Craftsmanship Series: Lighting The Smith Center
Architects who enjoy developing all of the details of a project from massing concepts to stair railings, will understand that working on The Smith Center for the Performing Arts in Las Vegas, NV was an extraordinary experience. From the Italian marble walls and floors to the custom metal railings and grilles; the custom Venetian plaster mixes to the custom designed carpets and rugs and the custom colored mohair for the auditorium seats, the building is filled with unique finishes and attributes that make it a once-in-a-lifetime project experience.
Among the most stunning of these very special attributes are the decorative light fixtures. David M. Schwarz Architects (DMSAS), in conjunction with Susan Brady Lighting Design (SBLD), developed and designed an exquisite collection of fixtures for this project. These designs were then made real through collaboration with the fixture fabricator Creative Light Source, Inc. (CLS). From design through fabrication, the team worked together to make the fixtures a functional, beautiful reality.
Using buildings like the Empire State Building and the Chrysler Building as points of departure, the design team developed fixtures that address both human scale, in their attention to detail, and the huge scale of a performance hall. In the Empire State Building, for instance, the design motifs are carefully applied to all elements of the interior. The floor pattern relates to decorative painted friezes which in turn relate to the metal etching on the elevator doors. The designs of the discrete pieces are fully integrated in the overall design of the spaces, and further customized to fit appropriately within individual spaces in the building. All parts contribute to a collection of successful pieces that make the building a singular whole. Similarly, the decorative light fixtures in The Smith Center are a distinct yet integrated component of the whole.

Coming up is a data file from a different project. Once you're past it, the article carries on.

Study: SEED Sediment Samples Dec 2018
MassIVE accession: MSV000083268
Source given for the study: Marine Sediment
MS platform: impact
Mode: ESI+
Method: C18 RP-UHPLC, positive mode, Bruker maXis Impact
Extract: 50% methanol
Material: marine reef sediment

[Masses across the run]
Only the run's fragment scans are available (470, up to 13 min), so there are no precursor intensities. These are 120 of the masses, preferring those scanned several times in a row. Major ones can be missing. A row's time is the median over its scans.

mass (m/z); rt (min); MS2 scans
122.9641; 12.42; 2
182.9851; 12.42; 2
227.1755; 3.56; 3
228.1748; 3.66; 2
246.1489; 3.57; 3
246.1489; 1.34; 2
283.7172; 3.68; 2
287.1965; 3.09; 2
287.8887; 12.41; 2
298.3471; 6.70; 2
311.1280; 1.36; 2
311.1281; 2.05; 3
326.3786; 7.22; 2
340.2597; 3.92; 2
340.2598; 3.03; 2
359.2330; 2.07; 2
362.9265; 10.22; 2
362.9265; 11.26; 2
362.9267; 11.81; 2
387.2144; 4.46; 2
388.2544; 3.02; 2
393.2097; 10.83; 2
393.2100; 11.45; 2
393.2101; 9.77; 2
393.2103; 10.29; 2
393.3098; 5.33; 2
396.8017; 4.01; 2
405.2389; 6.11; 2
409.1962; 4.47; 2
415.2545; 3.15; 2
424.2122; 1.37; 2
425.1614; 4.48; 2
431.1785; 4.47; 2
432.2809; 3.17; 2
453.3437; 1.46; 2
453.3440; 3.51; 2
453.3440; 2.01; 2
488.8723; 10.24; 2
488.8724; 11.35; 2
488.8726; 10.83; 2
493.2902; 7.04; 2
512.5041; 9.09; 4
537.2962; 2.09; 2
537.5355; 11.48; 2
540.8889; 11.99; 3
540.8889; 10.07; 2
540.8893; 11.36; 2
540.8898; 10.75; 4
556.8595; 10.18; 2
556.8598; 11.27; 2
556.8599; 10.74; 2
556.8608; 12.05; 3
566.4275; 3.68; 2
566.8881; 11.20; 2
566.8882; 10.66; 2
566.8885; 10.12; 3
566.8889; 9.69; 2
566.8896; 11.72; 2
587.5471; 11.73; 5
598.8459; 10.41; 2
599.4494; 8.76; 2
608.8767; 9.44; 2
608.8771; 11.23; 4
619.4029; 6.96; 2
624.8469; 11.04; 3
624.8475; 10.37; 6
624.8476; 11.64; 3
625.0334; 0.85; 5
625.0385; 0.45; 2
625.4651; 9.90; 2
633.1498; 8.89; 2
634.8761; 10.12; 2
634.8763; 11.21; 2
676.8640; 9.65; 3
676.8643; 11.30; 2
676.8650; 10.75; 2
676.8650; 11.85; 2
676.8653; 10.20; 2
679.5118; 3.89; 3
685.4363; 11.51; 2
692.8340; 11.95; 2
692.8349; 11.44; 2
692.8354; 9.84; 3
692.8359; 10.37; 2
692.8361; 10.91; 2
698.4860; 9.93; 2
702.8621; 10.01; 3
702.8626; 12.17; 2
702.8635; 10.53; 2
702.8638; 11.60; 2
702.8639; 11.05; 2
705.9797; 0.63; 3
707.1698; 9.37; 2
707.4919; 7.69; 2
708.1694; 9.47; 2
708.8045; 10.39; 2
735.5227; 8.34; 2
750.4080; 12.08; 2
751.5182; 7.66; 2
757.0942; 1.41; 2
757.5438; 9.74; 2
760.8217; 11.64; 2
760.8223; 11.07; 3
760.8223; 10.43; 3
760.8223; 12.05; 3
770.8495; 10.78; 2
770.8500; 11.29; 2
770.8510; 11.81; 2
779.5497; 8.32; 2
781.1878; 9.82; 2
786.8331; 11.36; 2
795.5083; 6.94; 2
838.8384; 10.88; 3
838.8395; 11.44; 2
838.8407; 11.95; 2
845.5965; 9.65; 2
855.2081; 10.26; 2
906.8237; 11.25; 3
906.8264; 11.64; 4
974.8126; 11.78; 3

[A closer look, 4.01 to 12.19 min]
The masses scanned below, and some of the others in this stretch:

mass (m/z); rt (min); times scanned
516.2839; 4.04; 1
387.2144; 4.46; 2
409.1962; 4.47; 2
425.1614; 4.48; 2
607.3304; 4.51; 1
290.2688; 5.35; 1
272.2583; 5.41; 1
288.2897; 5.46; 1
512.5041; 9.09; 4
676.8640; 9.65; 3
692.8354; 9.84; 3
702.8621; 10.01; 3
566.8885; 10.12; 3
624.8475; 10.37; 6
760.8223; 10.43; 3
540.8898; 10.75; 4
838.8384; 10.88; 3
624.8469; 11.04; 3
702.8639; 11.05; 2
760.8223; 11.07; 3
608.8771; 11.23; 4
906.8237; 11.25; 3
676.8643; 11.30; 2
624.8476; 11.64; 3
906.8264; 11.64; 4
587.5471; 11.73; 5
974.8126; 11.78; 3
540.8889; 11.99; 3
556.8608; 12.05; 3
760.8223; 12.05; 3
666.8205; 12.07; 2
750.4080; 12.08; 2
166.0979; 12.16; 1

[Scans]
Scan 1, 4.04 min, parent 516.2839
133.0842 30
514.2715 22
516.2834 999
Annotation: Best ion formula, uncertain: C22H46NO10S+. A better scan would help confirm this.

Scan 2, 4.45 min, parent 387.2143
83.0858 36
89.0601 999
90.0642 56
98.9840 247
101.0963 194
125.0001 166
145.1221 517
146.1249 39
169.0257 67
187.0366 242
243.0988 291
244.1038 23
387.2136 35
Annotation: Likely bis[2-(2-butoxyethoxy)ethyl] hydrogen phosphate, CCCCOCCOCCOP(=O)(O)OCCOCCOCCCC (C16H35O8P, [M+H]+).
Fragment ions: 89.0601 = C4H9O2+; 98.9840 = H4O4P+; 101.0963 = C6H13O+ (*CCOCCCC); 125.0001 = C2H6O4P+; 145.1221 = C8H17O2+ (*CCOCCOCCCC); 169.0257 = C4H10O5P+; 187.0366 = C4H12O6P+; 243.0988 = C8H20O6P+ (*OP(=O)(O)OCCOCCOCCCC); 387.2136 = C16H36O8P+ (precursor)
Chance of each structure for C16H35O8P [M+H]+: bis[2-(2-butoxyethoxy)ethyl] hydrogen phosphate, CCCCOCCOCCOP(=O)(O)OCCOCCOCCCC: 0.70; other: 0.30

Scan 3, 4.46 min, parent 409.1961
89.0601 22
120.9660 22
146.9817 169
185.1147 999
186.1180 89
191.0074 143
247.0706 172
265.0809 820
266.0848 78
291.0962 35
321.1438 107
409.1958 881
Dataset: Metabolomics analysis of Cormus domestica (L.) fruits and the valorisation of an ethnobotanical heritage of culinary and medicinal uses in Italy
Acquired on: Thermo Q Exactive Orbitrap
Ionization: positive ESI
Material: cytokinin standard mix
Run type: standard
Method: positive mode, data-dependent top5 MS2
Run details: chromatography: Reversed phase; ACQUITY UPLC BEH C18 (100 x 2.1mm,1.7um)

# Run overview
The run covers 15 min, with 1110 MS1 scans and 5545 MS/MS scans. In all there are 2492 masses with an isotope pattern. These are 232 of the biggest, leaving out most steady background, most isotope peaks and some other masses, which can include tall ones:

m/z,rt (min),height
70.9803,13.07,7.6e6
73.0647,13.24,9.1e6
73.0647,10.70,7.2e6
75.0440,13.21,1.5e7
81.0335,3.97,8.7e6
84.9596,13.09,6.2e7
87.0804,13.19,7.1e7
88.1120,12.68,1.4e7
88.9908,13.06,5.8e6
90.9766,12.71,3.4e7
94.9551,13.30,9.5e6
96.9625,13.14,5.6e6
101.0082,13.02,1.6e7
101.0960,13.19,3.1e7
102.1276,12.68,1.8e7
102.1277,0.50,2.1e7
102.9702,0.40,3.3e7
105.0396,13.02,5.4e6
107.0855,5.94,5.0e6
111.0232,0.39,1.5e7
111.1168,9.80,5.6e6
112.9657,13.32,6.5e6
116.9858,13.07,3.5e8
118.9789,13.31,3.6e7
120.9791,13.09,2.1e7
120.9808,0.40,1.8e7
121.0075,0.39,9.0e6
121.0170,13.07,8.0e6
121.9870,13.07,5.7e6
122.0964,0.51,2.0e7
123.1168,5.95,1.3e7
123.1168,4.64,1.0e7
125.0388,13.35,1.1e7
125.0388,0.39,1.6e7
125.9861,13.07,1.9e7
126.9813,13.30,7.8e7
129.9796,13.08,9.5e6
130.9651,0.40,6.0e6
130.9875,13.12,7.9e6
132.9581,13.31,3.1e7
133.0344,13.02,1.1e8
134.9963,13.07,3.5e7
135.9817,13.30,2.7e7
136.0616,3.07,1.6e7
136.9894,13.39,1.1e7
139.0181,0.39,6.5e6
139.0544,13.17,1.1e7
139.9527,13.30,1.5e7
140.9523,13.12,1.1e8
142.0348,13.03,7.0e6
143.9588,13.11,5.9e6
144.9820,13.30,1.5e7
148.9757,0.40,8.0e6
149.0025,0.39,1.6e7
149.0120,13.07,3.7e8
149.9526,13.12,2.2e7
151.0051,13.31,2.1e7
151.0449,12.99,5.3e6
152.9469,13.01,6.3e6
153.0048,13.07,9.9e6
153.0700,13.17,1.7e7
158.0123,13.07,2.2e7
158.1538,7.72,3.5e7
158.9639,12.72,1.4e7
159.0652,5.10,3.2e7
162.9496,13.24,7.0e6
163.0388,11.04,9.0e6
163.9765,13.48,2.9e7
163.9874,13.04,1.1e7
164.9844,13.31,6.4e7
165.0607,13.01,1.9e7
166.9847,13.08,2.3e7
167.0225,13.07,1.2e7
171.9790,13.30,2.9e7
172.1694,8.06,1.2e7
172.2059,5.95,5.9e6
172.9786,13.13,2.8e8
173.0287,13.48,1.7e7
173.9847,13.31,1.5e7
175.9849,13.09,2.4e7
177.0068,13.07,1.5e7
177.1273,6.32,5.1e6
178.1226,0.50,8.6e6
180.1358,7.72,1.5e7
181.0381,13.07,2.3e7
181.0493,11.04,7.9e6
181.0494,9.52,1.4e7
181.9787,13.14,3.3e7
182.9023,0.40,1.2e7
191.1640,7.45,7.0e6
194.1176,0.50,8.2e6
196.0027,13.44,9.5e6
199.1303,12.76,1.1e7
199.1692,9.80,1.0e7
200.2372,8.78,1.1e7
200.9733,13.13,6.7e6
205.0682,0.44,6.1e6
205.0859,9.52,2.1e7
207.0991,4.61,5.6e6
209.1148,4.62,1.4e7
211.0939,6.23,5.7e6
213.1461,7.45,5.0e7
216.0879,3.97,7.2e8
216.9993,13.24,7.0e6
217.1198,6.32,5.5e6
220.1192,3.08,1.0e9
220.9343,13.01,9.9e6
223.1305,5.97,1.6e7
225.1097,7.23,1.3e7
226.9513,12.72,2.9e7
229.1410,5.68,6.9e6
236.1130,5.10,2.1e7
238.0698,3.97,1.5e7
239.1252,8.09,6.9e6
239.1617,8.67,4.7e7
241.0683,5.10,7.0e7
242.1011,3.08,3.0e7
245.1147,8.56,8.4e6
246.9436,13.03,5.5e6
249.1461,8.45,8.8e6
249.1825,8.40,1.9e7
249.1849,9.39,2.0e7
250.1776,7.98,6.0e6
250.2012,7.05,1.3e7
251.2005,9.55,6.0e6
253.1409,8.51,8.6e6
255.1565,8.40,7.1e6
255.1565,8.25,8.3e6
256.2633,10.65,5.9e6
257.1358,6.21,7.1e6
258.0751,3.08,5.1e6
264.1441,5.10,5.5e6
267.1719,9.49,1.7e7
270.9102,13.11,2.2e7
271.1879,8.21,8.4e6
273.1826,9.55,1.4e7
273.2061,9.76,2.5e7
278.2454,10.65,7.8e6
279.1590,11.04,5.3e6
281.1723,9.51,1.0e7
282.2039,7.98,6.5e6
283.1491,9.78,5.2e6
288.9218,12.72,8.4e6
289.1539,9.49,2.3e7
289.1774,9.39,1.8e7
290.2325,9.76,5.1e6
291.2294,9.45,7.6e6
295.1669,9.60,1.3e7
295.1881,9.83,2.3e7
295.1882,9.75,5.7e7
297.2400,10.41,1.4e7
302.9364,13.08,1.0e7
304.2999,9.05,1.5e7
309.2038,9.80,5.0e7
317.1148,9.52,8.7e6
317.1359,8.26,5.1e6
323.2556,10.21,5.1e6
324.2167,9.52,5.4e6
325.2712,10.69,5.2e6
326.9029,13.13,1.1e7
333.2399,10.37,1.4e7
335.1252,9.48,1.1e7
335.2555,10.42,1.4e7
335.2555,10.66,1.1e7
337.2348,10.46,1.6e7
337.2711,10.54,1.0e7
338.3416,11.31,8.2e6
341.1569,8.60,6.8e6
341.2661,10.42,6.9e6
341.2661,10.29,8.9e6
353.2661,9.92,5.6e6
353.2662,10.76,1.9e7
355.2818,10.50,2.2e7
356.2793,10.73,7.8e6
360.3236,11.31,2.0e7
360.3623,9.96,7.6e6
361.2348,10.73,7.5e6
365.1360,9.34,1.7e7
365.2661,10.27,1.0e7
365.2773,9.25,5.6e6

In setting the design theme for the fixtures, the design team identified the Deco motif of the chevron (aka ‘boomerang’), which is a geometric shape used throughout the design of the building (exterior metal relief panels; exterior carved stone; stone floor designs; auditorium plaster relief; etc.). As a malleable, geometric form, the chevron could also be used at a relatively small scale in the fixture design and detailing. Knowing that we had large spaces like the Main Lobby in Reynolds Hall (a space whose ceiling is 40-feet above the main floor) and other more intimate spaces with ceilings about 12-feet to 14-feet above the floor, the team understood that having the ability to change scales and layer details would be a key part to making a family of fixtures work in the varied spaces.
For instance, the central Main Lobby fixture has a diameter of approximately 10-feet at its top and hangs down from the ceiling with decorative chains achieving an overall height of about 13-feet. This Main Lobby fixture has many of the same design elements as the smaller ceiling fixtures in each of the entry lobbies, which are about 6-feet in diameter and hang about 2-feet from the ceiling.
Both are round and generally taper in form, use the nickel chevrons in contrasting satin and polished finishes, and use satin-etched glass (similar to a frosted finish) to softly diffuse the light. The larger fixtures incorporate paired fluted glass panels that further reinforce the geometry of the decorative metal chevrons, and elaborate the larger surfaces found in the bigger fixtures. The larger fixtures also make use of multiple cylindrical tiers as a method to incorporate the same design elements and create a much larger fixture.
DMSAS reviewed the fixture drawings at each stage of design to confirm that the design intent was achieved and remained consistent with the overall design intent for the interiors. Scale, material, and detail were all significant factors.
While another collection of elements was chosen for Boman Pavilion (glass tubes, along with glass and metal balls), the two are tied together through the use of the same nickel metal finishes and satin-etched glass, successfully creating an extended family of decorative fixtures used throughout the two buildings. The compatibility of the two styles is demonstrated by the use of the same wall sconces (in a variety of sizes) in both buildings.
The Smith Center is an incredible building that was designed and built to stand the test of time. The decorative fixtures are like the pieces of jewelry that complete the outfit, or the special wine or sauce that makes a meal particularly wonderful.
The preceding was authored by DMSAS Associate Ramsay Fairburn. Ramsay received her Master of Architecture from the University of Maryland in 1995 and has been with the firm since 1994.